New Yorker cover prompts media storm

New Yorker Obama coverThe cover of this week’s New Yorker magazine has spurred controversy as some say it is offensive, while others see it as pure satire aimed at highlighting the absurd.

The illustration (by Canadian Barry Blitt) shows Obama in traditional Muslim dress standing next to his wife Michelle, who is toting an assault rifle and wearing camouflauge. As well, an American flag is burning in a fireplace and a painting of Osama bin Laden hangs behind them. In the illustration, the couple are giving a fist-bump, the gesture that caused a bit of a stir a few weeks back.

The Obama campaign called the cover “offensive” and “tasteless” and a spokesperson for the McCain camp agreed.

An AP story run in The Globe and Mail quotes New Yorker editor David Remnick in response to the uproar:

The cover “combines a number of fantastical images about the Obamas
and shows them (the images) for the obvious distortions they are,” he
said. “Satire is part of what we do, and it is meant to bring things out
into the open, to hold up a mirror to the absurd,” Mr. Remnick said.

Mixed Media blogger Jeff Bercovici makes an important point about the controversy in his post ‘New Yorker ‘Cover: It’s called a joke, people:

The truth is, even if
The New Yorker did Obama’s foes a small
favor, so what? Since when is a magazine supposed to worry about how
its content will affect the political fortunes of one candidate or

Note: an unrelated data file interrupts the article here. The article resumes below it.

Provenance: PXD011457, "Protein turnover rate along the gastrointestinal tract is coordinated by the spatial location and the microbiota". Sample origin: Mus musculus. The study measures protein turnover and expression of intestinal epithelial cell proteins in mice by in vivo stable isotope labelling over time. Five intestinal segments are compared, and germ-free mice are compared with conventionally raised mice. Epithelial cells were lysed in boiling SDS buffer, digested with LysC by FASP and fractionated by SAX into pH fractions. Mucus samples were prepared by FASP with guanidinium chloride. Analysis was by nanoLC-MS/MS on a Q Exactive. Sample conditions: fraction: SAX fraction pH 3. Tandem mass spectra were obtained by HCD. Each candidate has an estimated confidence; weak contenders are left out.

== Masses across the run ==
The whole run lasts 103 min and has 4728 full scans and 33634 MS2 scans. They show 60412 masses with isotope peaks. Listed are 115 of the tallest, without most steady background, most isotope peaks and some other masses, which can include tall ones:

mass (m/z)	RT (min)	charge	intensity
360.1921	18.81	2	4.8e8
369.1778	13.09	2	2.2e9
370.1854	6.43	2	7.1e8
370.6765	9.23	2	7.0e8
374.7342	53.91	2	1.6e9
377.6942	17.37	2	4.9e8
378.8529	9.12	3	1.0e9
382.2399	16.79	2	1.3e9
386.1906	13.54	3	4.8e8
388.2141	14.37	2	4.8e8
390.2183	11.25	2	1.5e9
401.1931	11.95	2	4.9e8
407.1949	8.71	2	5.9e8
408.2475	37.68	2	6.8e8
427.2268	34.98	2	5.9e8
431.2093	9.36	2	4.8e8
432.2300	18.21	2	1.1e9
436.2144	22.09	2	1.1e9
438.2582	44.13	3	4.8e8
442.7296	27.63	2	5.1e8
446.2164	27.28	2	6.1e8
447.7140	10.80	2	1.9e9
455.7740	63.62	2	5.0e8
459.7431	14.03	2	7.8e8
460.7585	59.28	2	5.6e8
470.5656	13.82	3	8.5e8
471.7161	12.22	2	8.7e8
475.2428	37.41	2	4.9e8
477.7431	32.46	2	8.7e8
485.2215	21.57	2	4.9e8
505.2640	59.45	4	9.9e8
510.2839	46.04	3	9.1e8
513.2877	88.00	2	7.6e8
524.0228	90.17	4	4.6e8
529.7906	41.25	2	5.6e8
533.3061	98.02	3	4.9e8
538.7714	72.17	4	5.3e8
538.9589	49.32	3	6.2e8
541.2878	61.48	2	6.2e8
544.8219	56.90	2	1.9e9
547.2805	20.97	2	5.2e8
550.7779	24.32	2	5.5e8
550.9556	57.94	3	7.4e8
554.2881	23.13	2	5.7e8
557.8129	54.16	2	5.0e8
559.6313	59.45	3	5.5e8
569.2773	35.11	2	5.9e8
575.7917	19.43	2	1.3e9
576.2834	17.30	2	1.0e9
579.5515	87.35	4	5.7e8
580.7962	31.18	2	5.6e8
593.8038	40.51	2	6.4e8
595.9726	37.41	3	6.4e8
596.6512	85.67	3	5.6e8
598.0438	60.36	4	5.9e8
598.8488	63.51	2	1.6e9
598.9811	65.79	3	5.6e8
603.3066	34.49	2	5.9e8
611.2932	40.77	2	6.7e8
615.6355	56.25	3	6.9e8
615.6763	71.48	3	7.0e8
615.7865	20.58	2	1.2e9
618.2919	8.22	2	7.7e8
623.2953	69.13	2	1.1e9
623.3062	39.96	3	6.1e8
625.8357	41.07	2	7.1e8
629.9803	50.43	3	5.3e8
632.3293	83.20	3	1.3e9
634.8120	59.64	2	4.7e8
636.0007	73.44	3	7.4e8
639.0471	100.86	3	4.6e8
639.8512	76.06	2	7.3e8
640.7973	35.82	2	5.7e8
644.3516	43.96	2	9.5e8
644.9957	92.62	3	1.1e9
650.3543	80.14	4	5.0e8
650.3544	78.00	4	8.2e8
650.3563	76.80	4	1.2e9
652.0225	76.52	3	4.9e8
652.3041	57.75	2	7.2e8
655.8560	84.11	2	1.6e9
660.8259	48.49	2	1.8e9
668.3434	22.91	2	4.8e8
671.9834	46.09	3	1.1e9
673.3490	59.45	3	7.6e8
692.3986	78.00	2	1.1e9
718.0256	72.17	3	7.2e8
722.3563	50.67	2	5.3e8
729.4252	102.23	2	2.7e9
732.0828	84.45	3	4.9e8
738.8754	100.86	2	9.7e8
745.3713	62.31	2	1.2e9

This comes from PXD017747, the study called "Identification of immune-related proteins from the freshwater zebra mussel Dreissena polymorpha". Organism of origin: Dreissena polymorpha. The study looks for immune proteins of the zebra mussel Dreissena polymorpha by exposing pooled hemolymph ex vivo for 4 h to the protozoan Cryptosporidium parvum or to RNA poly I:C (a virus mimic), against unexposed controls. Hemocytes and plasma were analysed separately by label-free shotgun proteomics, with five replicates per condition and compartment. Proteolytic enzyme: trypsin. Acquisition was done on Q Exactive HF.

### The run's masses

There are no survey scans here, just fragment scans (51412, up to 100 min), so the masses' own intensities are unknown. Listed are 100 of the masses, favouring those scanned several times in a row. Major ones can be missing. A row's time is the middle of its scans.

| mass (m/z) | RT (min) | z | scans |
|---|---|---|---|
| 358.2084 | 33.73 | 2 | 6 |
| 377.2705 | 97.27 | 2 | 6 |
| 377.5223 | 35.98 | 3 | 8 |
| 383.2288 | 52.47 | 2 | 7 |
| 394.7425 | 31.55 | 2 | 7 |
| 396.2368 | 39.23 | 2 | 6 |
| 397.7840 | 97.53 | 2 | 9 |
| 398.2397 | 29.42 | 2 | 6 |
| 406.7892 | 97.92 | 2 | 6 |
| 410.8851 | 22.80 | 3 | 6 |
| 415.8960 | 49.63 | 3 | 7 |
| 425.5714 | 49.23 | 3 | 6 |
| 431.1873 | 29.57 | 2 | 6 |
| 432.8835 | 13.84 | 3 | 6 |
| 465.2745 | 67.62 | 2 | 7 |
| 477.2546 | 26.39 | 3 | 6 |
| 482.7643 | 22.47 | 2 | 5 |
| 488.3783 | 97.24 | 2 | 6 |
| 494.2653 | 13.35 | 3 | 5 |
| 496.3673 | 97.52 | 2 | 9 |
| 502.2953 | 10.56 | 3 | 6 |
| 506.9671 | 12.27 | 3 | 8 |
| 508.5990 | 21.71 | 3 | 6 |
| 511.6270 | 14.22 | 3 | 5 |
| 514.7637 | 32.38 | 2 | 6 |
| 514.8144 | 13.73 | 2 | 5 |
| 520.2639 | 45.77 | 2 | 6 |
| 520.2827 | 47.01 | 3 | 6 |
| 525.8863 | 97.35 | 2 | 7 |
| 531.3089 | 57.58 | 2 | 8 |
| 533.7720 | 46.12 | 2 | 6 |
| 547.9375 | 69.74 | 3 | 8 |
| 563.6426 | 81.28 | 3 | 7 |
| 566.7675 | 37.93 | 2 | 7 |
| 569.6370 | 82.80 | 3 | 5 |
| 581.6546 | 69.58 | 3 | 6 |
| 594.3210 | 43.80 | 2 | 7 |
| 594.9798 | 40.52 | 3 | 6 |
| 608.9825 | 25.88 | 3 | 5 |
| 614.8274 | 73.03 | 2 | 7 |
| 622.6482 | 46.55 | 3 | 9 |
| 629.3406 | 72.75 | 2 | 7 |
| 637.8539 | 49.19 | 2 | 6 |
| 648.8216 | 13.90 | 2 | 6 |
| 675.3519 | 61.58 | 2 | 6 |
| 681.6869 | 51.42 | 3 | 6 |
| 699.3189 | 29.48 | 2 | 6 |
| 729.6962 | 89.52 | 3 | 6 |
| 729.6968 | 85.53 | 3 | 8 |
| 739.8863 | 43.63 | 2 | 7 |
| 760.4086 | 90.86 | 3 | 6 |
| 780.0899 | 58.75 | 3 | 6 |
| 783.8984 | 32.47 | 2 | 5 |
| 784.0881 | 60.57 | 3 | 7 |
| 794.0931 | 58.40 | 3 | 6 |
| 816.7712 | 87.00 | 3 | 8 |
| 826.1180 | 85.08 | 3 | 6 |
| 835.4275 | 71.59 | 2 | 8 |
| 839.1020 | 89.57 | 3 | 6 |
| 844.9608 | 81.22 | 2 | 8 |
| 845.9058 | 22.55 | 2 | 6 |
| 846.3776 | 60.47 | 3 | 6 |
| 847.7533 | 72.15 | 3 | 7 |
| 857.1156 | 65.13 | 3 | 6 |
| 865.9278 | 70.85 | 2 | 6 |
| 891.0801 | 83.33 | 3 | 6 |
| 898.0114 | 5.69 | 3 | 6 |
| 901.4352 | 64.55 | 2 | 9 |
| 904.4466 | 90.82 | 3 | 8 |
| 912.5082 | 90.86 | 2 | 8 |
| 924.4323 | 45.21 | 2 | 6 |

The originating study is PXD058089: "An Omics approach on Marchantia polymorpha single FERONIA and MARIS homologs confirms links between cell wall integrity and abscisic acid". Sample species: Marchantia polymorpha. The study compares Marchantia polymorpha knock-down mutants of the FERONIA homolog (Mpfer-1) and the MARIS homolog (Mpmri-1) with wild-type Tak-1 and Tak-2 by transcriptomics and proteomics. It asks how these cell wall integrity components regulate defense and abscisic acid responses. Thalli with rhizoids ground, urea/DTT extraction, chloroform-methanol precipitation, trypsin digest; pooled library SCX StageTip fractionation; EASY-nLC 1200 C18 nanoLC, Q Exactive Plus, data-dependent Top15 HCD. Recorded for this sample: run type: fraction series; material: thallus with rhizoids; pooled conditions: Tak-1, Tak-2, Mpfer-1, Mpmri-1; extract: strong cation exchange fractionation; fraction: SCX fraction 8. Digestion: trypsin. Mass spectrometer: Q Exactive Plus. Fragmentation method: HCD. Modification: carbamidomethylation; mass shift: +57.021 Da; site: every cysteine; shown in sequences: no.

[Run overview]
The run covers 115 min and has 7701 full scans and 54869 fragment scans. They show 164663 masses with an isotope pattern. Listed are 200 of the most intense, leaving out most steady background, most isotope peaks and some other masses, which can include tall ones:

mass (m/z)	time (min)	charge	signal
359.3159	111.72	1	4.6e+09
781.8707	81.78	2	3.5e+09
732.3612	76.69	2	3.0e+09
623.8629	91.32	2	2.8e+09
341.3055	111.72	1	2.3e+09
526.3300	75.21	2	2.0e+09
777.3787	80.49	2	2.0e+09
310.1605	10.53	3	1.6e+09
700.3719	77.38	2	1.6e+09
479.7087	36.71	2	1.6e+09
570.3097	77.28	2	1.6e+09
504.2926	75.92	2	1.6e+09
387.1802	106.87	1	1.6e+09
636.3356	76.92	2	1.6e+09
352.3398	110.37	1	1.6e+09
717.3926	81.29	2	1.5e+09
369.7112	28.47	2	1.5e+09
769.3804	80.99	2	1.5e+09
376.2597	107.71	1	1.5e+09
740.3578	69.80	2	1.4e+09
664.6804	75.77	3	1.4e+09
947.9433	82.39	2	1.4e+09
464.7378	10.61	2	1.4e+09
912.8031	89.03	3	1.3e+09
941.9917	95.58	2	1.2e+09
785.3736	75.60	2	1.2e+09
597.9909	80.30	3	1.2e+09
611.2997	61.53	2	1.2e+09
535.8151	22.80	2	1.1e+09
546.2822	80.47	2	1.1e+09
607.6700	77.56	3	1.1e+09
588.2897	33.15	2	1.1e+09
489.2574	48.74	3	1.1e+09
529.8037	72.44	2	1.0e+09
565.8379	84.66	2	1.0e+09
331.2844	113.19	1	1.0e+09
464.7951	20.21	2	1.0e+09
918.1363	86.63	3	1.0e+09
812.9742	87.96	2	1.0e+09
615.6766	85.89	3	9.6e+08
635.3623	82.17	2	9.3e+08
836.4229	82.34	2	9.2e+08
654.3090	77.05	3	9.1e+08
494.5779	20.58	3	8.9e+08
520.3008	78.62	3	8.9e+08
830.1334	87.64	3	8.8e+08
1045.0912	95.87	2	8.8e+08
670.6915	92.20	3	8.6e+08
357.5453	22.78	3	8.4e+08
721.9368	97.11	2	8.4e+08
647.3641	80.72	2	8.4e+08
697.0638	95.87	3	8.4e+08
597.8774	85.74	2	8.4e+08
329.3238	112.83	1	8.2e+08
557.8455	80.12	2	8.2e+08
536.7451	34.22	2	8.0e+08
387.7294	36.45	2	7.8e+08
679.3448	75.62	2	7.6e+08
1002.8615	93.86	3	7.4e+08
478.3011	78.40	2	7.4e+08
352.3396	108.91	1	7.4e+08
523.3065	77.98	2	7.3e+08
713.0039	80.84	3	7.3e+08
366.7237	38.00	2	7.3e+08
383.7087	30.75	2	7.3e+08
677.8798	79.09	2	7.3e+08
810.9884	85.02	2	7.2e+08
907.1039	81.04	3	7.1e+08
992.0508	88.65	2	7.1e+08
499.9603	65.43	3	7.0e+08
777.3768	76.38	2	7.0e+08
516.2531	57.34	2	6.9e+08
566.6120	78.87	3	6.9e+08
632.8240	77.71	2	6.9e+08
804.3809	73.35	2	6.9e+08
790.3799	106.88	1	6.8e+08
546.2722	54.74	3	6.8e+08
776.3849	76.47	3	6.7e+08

another before publishing? And if
The New Yorker can’t assume some sophistication on the part of its readership, what publication can?

Television news programs debated the cover with various panels of political strategists, columnists and other observers all weighing in on the validity of the satire.

Salon‘s Gary Kamiya says the controversy “proves that the Bush era has killed a lot of liberals’ sense of humor,” while Slate‘s Jack Shafer wonders how far the duties of the media go. He writes:

Calling on the press to protect the common man from the potential
corruptions of satire is a strange, paternalistic assignment for any
journalist to give his peers, but that appears to be what
The New Yorker‘s
detractors desire. I don’t know whether to be crushed by that
realization or elated by the notion that one of the most elite journals
in the land has faith that Joe Sixpack can figure out a damned picture
for himself.

Meanwhile, Poynter Institute ethics columnist Kelly McBride writes here that this New Yorker example shows that “purveyors of satire have an added layer of responsibility.” She says it’s important that the satire is “well-executed, because it’s impossible to defend
lame attempts at satire” and that, when needed, explanations should be forthcoming.